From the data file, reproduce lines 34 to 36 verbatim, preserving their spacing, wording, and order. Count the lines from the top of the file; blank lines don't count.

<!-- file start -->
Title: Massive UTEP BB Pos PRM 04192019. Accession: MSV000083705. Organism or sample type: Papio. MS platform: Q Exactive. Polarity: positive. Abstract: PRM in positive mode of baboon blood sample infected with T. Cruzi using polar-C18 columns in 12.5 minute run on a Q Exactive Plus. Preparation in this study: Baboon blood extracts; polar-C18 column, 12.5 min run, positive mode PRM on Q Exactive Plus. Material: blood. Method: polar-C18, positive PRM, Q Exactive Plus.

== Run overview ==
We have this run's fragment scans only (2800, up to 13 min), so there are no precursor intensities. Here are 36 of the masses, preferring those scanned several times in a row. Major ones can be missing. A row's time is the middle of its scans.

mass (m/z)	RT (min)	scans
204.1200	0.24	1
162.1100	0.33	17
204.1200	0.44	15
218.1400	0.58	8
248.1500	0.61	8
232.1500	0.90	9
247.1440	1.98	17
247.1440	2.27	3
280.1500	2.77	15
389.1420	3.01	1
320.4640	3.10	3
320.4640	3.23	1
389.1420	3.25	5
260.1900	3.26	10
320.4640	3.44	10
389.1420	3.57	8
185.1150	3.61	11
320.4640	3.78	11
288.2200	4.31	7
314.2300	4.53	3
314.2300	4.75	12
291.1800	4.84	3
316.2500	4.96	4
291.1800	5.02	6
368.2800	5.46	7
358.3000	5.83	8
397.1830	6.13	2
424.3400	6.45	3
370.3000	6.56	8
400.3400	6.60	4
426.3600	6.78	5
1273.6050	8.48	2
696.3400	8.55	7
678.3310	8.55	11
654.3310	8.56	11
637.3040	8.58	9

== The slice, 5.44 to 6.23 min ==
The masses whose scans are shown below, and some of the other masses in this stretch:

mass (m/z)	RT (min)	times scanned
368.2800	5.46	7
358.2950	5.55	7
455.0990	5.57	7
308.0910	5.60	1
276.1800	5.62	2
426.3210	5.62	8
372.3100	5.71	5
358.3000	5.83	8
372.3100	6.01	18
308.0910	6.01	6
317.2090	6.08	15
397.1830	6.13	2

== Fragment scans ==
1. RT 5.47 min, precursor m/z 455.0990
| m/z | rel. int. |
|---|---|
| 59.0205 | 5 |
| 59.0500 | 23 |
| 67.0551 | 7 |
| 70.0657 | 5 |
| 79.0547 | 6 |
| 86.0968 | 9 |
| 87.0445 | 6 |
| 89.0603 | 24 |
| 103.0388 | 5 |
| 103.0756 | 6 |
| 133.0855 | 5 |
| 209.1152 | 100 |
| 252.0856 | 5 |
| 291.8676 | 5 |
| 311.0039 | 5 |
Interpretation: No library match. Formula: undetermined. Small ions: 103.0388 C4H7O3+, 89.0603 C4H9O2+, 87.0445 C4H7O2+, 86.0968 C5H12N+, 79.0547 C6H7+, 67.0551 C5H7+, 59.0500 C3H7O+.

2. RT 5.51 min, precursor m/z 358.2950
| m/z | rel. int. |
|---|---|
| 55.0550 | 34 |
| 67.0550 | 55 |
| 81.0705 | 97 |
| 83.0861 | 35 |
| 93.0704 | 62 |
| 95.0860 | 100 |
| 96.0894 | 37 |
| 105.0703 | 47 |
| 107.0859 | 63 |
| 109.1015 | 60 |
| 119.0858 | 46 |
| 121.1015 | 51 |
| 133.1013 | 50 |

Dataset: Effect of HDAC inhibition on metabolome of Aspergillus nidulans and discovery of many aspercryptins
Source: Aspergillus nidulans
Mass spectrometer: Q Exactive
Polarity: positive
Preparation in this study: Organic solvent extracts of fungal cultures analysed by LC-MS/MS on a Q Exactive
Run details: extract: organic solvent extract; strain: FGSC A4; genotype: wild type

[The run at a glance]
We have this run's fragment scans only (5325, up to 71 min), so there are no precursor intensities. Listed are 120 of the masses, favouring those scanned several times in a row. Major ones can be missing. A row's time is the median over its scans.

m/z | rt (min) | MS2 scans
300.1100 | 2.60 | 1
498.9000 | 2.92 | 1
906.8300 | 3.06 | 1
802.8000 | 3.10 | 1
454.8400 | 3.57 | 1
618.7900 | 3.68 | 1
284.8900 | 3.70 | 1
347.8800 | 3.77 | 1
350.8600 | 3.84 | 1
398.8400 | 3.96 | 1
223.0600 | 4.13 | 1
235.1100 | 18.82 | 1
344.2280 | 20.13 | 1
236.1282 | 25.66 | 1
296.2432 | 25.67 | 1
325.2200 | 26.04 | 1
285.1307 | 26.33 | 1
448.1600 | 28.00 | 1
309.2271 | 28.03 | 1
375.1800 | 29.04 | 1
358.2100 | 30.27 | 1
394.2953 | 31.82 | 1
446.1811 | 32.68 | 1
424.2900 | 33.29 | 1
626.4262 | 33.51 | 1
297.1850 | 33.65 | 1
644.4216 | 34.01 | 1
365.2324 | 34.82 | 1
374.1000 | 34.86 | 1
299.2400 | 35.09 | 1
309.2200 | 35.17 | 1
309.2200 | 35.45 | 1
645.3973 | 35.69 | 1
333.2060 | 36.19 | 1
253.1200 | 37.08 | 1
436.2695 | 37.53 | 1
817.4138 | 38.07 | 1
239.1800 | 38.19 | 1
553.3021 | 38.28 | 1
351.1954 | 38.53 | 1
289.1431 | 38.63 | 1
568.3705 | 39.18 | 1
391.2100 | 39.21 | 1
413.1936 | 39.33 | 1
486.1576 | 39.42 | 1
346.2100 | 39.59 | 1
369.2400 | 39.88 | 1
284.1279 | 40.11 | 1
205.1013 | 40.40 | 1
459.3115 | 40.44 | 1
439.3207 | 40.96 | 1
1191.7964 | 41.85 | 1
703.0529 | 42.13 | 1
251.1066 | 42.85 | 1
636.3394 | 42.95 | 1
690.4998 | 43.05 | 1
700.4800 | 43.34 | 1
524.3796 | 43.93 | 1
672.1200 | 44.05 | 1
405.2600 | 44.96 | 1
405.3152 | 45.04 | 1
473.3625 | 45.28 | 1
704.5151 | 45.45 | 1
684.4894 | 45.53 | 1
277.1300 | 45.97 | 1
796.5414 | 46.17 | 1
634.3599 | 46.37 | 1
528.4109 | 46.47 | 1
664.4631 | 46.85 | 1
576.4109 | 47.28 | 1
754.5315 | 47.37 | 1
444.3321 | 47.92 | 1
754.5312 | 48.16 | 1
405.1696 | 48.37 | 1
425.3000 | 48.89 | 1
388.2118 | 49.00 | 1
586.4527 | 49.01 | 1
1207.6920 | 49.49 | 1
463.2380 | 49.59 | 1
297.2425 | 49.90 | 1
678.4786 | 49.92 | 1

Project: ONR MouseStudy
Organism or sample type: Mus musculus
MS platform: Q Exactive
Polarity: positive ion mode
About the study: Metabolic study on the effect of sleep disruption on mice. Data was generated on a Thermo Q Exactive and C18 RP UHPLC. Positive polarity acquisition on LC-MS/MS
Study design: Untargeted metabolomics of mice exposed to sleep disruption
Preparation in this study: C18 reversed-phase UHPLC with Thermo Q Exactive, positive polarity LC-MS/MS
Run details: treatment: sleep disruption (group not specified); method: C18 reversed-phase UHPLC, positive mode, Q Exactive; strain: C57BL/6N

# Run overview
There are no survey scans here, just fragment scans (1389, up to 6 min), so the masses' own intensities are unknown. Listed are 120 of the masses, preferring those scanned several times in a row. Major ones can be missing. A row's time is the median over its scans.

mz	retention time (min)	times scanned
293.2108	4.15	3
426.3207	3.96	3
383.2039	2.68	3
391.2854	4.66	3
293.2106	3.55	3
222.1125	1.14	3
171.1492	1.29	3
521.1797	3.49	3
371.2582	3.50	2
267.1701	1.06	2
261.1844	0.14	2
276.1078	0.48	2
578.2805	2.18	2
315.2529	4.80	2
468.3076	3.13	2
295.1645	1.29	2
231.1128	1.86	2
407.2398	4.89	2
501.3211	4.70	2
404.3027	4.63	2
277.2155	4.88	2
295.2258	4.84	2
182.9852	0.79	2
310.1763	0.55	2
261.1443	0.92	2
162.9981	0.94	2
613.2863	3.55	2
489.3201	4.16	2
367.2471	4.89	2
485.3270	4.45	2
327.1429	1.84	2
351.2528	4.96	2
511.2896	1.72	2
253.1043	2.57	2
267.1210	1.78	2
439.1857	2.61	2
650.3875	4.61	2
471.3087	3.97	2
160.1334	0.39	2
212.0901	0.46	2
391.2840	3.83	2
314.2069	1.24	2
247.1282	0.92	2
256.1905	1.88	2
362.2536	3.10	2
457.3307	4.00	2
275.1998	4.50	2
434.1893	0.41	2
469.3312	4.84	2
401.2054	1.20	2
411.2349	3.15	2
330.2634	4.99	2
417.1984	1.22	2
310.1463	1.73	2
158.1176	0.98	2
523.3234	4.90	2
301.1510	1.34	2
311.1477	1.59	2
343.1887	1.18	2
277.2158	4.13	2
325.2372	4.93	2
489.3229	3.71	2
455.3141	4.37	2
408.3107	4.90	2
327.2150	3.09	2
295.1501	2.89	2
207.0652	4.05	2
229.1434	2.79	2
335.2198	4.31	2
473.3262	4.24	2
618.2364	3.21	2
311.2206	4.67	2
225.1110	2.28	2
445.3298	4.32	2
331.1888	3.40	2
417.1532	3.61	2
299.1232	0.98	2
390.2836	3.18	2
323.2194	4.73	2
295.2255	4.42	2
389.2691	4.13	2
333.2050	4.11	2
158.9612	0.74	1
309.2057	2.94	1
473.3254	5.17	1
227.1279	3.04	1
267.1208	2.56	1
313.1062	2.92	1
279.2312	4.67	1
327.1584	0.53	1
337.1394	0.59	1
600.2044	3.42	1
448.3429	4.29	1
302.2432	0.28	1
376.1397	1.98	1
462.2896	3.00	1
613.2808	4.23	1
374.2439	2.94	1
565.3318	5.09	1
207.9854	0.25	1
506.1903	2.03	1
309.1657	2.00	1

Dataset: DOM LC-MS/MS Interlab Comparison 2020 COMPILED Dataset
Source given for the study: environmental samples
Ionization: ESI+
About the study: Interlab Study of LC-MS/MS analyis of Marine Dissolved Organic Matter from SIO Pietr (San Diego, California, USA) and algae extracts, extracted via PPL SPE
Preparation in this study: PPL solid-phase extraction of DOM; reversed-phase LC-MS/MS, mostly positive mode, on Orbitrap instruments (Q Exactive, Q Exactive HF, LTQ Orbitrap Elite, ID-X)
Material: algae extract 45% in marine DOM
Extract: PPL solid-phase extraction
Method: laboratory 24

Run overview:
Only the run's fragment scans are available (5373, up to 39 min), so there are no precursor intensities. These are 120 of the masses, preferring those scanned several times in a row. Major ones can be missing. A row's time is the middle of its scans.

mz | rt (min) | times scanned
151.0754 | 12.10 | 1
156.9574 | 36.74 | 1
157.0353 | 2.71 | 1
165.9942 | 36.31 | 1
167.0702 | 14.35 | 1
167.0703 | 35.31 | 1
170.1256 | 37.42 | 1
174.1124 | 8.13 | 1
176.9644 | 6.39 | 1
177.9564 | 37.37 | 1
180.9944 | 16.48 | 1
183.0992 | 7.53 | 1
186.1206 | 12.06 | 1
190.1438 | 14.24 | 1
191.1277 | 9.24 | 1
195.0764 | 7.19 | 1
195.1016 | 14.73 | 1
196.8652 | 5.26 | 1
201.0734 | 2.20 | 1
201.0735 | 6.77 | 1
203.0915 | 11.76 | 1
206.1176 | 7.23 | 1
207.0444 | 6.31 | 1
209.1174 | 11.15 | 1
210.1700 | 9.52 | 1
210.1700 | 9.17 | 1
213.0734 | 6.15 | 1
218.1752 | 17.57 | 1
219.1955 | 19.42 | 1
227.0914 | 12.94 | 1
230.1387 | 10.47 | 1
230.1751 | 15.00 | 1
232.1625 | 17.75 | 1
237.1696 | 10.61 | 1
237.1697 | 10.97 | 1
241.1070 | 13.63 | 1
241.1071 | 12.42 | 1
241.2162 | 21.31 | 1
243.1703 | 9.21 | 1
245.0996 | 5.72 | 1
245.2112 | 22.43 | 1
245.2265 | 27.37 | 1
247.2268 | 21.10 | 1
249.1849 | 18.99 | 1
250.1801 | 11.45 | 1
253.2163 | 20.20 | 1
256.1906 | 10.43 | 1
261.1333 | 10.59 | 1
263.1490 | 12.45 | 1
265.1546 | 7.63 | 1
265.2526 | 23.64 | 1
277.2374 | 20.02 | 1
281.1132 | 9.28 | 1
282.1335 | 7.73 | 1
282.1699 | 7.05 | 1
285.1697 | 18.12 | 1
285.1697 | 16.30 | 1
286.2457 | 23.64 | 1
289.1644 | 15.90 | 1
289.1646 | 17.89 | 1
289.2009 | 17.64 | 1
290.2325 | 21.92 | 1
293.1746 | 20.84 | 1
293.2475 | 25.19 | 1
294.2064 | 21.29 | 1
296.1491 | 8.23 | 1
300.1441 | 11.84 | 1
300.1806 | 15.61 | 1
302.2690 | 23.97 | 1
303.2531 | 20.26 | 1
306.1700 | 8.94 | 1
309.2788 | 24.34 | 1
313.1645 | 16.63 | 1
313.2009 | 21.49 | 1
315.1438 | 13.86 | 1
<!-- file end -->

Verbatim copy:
400.3400	6.60	4
426.3600	6.78	5
1273.6050	8.48	2